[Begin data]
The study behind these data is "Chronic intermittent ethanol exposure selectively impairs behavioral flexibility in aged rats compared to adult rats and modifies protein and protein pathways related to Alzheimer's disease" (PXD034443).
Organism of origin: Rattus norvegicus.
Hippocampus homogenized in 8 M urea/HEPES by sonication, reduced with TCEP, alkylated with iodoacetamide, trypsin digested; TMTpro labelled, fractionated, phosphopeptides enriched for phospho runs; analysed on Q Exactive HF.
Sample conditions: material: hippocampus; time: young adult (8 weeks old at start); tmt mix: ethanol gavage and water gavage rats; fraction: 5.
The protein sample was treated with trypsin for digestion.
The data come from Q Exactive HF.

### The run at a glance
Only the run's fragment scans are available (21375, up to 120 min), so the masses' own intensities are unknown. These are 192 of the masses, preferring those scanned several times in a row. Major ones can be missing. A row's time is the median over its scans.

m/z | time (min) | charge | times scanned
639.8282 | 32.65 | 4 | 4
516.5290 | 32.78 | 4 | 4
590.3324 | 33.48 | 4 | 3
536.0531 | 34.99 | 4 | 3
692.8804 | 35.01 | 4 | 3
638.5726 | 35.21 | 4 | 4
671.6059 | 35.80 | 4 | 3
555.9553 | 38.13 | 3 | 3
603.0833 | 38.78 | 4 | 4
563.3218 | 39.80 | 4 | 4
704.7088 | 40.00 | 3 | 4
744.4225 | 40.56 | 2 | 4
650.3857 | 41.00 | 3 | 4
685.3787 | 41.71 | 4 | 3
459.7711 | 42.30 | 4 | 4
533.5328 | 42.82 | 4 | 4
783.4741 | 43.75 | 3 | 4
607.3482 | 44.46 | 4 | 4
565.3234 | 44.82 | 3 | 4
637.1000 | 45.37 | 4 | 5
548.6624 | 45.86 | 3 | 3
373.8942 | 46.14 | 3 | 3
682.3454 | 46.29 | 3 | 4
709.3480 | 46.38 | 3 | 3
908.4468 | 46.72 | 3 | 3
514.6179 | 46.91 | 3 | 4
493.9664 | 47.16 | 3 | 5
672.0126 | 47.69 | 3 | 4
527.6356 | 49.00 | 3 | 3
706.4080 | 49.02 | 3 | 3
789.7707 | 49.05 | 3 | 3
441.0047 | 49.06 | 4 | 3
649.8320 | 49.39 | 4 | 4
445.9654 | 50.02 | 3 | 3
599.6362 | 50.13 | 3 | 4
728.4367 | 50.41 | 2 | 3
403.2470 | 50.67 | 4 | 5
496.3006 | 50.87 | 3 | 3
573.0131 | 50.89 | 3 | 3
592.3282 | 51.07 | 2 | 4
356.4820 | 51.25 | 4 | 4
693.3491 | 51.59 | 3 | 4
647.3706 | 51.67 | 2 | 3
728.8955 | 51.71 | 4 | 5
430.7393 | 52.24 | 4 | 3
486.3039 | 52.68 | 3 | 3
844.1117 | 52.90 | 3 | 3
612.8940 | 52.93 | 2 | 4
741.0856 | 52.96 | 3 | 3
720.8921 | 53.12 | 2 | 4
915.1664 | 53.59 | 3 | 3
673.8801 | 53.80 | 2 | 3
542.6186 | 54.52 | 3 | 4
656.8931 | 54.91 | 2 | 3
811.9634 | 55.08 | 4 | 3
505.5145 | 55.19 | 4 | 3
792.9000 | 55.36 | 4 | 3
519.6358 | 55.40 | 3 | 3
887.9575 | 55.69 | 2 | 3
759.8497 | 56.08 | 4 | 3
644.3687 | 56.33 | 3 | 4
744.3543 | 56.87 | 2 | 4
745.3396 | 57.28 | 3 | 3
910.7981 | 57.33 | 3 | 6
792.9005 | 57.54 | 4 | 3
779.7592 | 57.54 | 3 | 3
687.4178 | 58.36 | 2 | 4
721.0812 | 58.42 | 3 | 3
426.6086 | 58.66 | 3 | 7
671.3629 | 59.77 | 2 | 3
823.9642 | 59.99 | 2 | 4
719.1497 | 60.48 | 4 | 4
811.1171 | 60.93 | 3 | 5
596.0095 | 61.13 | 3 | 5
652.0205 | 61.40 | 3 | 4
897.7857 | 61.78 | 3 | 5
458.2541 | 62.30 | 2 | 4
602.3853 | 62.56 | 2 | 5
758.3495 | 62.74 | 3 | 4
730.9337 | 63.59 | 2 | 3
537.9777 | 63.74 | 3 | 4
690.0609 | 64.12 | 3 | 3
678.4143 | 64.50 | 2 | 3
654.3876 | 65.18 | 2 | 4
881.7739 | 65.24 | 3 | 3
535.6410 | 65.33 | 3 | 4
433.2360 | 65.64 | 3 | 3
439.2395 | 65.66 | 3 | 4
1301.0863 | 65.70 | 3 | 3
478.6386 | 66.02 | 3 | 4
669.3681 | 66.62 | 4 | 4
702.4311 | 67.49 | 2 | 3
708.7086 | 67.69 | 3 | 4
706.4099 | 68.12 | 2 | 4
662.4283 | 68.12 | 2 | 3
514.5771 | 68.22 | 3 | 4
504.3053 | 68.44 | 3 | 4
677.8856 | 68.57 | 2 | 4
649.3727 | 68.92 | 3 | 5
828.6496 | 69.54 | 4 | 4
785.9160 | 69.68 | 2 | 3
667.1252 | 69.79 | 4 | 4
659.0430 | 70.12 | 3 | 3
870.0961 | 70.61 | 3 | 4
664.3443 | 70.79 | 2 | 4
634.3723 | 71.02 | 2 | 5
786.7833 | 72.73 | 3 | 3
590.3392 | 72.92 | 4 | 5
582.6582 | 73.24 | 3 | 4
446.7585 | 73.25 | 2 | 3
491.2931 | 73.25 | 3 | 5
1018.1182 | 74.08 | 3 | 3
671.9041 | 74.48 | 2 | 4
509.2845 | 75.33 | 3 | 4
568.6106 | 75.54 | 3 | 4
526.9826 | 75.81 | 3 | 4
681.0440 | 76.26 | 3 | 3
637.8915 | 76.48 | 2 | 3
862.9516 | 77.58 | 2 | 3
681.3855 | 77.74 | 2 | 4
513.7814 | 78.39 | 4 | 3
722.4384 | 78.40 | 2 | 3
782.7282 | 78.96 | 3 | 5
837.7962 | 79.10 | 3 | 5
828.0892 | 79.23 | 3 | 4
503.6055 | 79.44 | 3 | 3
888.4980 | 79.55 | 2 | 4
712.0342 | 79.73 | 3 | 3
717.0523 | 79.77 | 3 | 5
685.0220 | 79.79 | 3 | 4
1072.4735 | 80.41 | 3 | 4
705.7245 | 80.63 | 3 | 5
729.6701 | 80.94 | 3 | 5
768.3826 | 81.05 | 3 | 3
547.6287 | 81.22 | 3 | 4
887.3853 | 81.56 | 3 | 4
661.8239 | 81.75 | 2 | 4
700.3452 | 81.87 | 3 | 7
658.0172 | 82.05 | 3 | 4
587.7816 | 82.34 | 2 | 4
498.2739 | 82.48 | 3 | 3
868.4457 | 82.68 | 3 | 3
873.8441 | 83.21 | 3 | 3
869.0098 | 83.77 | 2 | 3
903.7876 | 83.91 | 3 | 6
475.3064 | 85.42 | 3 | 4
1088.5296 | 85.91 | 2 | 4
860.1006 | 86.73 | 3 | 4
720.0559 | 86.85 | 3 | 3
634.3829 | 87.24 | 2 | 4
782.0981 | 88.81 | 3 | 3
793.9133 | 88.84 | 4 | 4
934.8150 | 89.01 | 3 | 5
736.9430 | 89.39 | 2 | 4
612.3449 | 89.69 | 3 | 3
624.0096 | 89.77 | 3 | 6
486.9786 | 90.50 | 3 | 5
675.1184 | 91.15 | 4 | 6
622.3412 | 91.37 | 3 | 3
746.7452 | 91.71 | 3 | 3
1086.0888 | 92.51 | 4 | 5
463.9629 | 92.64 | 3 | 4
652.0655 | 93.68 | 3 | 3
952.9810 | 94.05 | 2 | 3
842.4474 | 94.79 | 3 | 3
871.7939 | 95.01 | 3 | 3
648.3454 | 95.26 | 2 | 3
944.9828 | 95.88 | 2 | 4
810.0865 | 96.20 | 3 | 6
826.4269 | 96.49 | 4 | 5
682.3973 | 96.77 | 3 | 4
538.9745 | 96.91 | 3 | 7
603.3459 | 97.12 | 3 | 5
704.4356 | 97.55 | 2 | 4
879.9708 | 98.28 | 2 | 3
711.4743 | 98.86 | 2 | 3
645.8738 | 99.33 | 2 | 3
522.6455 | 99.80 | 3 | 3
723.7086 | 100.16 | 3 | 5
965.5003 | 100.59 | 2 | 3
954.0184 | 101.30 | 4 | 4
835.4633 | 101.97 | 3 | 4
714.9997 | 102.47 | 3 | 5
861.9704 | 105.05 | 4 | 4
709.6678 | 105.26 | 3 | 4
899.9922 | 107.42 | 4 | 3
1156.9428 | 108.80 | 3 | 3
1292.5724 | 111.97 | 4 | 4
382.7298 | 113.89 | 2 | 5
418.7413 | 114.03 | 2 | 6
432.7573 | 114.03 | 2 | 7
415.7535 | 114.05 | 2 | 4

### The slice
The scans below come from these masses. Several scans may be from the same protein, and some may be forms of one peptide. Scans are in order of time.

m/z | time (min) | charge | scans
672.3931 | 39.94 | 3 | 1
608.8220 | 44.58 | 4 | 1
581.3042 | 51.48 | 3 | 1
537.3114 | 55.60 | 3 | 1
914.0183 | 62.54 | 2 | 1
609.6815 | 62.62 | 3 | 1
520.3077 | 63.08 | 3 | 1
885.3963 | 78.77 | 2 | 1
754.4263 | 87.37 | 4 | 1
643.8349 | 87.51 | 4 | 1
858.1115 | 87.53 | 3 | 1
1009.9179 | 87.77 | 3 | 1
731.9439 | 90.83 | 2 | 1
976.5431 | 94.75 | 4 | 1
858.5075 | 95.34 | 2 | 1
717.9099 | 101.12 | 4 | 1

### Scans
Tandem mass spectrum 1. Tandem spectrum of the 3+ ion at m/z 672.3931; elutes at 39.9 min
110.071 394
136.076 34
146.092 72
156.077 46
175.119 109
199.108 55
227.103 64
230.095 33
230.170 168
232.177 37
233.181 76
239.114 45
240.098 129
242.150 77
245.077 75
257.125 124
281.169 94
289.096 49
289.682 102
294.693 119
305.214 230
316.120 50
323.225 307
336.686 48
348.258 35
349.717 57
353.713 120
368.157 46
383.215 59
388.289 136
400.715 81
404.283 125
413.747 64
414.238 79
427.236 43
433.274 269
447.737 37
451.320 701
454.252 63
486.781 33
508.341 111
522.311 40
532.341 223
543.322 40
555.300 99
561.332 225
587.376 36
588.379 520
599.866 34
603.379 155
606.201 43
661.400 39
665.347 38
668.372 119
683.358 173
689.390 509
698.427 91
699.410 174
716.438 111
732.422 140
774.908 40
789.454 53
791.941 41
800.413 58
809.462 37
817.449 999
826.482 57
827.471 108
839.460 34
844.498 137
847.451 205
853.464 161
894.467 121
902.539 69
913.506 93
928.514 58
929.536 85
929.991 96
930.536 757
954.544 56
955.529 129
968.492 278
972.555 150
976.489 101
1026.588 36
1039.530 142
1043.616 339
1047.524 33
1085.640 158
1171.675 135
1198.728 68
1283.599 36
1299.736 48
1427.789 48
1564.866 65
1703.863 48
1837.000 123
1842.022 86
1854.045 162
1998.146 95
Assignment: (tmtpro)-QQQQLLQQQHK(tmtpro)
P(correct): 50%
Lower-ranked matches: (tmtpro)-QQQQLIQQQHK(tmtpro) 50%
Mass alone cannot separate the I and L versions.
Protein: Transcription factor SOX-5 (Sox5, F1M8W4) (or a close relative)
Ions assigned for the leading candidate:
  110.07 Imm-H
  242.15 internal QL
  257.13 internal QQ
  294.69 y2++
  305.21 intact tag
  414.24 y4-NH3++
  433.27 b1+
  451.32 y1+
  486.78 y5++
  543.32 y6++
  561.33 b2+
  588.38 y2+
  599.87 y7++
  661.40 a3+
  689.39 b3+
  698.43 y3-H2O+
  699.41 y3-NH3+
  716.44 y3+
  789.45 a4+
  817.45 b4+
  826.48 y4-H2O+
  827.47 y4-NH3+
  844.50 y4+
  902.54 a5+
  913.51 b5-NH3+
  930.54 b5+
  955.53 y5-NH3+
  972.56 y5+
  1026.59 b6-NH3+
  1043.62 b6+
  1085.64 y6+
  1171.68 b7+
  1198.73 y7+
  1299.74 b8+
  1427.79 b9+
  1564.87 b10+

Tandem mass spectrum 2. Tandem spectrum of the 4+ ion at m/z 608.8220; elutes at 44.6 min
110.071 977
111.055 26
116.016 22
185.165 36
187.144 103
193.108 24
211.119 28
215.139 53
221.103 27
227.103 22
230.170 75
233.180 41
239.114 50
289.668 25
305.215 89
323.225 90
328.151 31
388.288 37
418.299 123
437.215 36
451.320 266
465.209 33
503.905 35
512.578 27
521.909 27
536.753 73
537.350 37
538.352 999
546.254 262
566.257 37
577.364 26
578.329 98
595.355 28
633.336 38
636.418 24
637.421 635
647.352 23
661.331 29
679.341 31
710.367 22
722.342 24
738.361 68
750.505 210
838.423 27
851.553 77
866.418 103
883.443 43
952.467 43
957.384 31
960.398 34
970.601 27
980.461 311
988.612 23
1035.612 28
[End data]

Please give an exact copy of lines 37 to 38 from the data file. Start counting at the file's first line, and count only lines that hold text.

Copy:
672.0126 | 47.69 | 3 | 4
527.6356 | 49.00 | 3 | 3